A resolution to commission a totem pole in Juneau that is dedicated to missing and murdered Indigenous women and people was unanimously passed Friday afternoon by delegates on the final day of the 88th annual Tlingit and Haida Indian Tribes of Alaska Tribal Assembly.
The passing was followed by a standing ovation and cheers from both the delegates and the public who attended the event at Elizabeth Peratrovich Hall.
Lax̲áakúda.oo Jessica Elopre, a Seattle delegate of the Assembly, said the pole symbolizes the tribe’s unity in its support of remembering the people impacted by the critical issue and bringing more awareness to it.
“With today’s passing of that totem pole, we’re working together, all of us are working together to acknowledge our missing and murdered indigenous women, girls, people,” she said. “We stand up in one voice to recognize that they’re not lost, they’re not forgotten — they bring so much hope, joy and healing.”
According to the resolution, the pole will be raised on Tlingit and Haida land, and will include a plaque placed at the base of the totem pole that includes information and statistics about the disproportionate rates of violence, abduction and homicides of Indigenous women and people, and the lack of representation that the crisis has been given.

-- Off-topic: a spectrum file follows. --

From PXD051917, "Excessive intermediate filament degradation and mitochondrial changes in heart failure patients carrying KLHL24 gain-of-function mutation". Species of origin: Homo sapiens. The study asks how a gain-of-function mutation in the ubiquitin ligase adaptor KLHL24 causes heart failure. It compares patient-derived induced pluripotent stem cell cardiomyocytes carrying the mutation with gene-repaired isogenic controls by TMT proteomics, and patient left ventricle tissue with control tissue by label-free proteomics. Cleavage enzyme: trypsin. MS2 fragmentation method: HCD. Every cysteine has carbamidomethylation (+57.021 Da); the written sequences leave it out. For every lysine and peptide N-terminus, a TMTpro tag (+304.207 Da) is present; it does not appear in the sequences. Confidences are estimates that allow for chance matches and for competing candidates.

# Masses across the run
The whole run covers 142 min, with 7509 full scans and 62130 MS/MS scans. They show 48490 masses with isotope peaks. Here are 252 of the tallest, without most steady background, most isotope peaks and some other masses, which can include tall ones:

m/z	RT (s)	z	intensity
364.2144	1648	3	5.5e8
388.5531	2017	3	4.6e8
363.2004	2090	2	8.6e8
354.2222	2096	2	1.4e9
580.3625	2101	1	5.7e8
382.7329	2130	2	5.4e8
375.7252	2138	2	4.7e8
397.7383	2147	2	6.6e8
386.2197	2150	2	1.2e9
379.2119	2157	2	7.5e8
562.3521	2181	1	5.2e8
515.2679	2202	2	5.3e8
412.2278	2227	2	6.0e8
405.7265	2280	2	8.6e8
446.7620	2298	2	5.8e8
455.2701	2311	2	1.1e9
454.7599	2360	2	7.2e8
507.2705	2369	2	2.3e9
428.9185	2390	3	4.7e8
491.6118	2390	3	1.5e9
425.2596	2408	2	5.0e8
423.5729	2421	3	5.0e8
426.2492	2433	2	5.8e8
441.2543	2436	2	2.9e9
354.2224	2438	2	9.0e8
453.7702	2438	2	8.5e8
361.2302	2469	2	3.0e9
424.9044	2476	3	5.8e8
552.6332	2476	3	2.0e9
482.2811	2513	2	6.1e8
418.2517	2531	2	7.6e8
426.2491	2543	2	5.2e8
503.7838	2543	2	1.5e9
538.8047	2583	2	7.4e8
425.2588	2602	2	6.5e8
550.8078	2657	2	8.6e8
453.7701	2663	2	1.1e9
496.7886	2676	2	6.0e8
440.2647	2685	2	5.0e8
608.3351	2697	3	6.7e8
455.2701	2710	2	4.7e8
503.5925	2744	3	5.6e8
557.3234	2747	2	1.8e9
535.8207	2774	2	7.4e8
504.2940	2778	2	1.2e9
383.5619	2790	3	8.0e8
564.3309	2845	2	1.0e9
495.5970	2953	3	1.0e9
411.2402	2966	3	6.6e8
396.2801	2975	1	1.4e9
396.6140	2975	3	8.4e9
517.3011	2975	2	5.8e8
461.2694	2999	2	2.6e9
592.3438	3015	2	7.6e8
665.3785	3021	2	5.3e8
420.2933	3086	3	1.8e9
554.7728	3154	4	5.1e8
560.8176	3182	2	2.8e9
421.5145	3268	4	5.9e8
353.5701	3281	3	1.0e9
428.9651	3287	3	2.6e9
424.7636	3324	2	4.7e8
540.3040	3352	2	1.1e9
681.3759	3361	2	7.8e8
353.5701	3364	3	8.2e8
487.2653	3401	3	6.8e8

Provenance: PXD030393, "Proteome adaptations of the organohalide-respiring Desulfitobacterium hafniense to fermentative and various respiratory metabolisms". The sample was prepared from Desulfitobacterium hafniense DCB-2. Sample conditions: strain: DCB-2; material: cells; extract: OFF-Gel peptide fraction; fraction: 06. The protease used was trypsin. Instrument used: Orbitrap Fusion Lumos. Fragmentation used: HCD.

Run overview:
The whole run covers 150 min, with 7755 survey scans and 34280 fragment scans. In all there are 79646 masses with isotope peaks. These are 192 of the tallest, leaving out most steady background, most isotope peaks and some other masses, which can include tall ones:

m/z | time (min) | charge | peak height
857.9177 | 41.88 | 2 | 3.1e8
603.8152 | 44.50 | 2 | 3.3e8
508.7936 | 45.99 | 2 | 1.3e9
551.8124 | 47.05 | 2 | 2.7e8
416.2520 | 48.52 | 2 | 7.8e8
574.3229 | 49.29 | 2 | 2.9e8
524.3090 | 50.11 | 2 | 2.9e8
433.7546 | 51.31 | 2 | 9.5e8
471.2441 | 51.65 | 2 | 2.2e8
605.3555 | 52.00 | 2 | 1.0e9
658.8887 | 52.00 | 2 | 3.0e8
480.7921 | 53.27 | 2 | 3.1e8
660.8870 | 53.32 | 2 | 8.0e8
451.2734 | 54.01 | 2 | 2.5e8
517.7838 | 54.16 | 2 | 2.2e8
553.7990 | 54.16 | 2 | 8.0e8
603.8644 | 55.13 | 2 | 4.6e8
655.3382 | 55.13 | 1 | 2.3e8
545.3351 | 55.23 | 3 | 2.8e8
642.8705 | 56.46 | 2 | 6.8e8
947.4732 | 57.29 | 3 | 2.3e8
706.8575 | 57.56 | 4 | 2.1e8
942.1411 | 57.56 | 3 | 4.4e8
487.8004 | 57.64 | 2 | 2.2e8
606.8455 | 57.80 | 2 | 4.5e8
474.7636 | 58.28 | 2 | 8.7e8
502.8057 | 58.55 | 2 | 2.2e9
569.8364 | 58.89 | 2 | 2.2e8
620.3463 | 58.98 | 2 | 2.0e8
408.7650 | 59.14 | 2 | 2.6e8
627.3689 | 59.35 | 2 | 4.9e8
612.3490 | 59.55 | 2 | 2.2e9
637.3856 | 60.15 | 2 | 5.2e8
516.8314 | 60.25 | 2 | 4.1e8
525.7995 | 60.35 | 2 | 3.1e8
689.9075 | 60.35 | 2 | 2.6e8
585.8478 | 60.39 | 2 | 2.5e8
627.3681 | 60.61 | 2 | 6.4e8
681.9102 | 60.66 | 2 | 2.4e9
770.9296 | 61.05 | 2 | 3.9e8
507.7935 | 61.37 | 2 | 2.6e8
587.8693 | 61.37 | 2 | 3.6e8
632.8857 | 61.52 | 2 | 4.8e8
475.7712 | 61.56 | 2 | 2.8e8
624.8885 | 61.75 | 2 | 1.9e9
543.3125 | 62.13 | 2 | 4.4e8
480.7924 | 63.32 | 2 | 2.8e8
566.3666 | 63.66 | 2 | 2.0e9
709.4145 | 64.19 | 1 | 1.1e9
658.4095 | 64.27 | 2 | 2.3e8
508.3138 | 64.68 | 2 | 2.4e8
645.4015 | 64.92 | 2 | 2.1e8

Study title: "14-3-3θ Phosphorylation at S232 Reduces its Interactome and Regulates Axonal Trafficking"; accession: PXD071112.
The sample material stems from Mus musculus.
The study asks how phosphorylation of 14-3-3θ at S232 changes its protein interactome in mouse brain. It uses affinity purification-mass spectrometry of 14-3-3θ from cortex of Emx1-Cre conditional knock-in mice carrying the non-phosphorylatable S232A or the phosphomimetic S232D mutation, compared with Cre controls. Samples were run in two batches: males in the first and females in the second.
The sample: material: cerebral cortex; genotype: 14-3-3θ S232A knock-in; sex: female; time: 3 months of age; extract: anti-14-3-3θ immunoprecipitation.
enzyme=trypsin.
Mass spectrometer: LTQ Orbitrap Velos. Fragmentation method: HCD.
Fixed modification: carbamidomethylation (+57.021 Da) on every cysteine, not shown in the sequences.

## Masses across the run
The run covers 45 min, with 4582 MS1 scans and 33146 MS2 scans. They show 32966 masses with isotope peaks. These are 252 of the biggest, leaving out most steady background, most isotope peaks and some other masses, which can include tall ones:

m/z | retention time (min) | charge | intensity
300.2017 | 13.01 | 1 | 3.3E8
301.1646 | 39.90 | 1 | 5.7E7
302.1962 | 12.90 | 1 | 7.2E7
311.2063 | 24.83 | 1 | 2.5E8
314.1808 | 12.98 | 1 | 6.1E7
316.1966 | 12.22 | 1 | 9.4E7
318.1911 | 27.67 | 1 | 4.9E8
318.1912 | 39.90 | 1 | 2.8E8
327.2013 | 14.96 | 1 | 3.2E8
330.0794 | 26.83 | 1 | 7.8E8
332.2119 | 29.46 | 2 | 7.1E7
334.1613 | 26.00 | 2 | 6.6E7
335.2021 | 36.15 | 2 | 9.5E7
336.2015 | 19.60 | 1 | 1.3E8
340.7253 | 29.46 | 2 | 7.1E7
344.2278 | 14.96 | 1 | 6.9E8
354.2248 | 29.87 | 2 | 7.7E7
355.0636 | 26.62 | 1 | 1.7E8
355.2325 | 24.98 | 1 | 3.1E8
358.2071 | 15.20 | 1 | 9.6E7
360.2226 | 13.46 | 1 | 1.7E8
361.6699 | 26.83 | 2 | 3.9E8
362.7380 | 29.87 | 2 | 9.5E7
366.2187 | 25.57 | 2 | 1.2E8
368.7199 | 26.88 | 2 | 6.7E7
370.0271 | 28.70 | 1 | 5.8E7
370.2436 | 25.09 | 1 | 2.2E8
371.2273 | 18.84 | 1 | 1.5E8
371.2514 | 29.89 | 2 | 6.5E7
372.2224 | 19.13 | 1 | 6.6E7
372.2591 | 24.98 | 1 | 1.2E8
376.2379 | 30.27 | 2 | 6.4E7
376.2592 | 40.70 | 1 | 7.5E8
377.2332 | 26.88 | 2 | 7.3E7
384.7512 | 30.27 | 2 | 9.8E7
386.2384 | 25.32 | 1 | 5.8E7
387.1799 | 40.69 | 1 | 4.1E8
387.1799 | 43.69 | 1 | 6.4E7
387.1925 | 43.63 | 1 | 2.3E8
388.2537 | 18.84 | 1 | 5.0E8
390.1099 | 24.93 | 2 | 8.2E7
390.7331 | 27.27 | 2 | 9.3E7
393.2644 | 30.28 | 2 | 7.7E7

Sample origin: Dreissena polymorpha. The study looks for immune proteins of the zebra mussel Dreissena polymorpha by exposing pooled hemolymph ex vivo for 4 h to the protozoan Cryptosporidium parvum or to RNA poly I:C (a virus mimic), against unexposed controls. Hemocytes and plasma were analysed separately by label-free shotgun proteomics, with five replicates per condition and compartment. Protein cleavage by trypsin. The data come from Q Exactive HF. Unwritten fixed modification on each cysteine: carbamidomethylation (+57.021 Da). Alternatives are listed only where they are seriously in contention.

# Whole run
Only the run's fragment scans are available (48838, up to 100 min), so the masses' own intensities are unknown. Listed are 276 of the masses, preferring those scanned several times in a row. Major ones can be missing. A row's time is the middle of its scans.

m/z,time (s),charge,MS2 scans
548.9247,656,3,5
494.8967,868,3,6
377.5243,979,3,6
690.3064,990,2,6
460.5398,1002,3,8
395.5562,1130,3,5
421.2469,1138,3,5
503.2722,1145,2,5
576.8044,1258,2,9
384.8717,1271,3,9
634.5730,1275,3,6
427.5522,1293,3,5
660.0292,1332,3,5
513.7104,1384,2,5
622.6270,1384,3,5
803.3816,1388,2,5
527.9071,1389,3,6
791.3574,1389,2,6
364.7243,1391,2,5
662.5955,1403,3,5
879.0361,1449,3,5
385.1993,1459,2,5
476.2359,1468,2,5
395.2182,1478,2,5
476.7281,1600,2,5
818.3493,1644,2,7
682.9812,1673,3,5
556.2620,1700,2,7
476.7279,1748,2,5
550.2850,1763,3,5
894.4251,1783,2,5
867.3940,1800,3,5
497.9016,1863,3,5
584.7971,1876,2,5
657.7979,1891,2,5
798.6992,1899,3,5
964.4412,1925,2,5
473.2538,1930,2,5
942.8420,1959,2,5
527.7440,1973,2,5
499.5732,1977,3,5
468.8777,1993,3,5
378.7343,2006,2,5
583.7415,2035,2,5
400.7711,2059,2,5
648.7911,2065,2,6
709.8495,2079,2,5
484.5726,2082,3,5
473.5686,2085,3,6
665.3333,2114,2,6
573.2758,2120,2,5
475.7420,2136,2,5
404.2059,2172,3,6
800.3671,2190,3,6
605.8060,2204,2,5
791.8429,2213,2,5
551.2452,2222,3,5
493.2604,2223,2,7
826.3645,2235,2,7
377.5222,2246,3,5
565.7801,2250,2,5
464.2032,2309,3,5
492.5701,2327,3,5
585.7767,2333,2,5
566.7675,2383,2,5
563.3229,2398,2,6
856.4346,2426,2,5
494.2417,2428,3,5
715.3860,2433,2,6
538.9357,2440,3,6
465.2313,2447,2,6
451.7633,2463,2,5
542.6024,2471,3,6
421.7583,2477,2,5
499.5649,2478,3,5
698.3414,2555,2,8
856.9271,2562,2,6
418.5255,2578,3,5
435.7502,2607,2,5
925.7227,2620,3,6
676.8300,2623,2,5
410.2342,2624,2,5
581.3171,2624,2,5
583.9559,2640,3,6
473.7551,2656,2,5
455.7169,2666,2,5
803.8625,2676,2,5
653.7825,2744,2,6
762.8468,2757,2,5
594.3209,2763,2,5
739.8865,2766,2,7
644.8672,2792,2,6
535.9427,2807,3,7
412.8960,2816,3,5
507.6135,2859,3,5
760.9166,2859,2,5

“A totem pole dedicated to honoring MMIWP will serve as a profound and meaningful way to acknowledge our missing sisters and relatives, symbolize our efforts of ending violence and attaining justice, and create awareness for this epidemic worldwide,” the resolution states.
Sx̱aałg̱én Stephanie Masterman, Seattle delegate of the Assembly, said the pole being raised and its message will have a direct impact on the community.
“I am the daughter of a survivor, and I wouldn’t be here today quite literally if I hadn’t made the ultimate sacrifice and kept herself and her children safe,” she said. “That alone is healing for all of us, and I feel it deeply because just down the road is an area my mother had to flee for her safety.”
The state of Alaska ranks fourth and Washington ranks second in the nation for the highest number of missing and murdered Indigenous women cases, according to a 2020 study by the Urban Indian Health Institute.
Across the country, it’s estimated that approximately 4,200 missing and murdered Indigenous women cases have gone unsolved, according to the U.S. Department of the Interior’s Bureau Indian Affairs.
The resolution does not identify the location of the pole or its carver.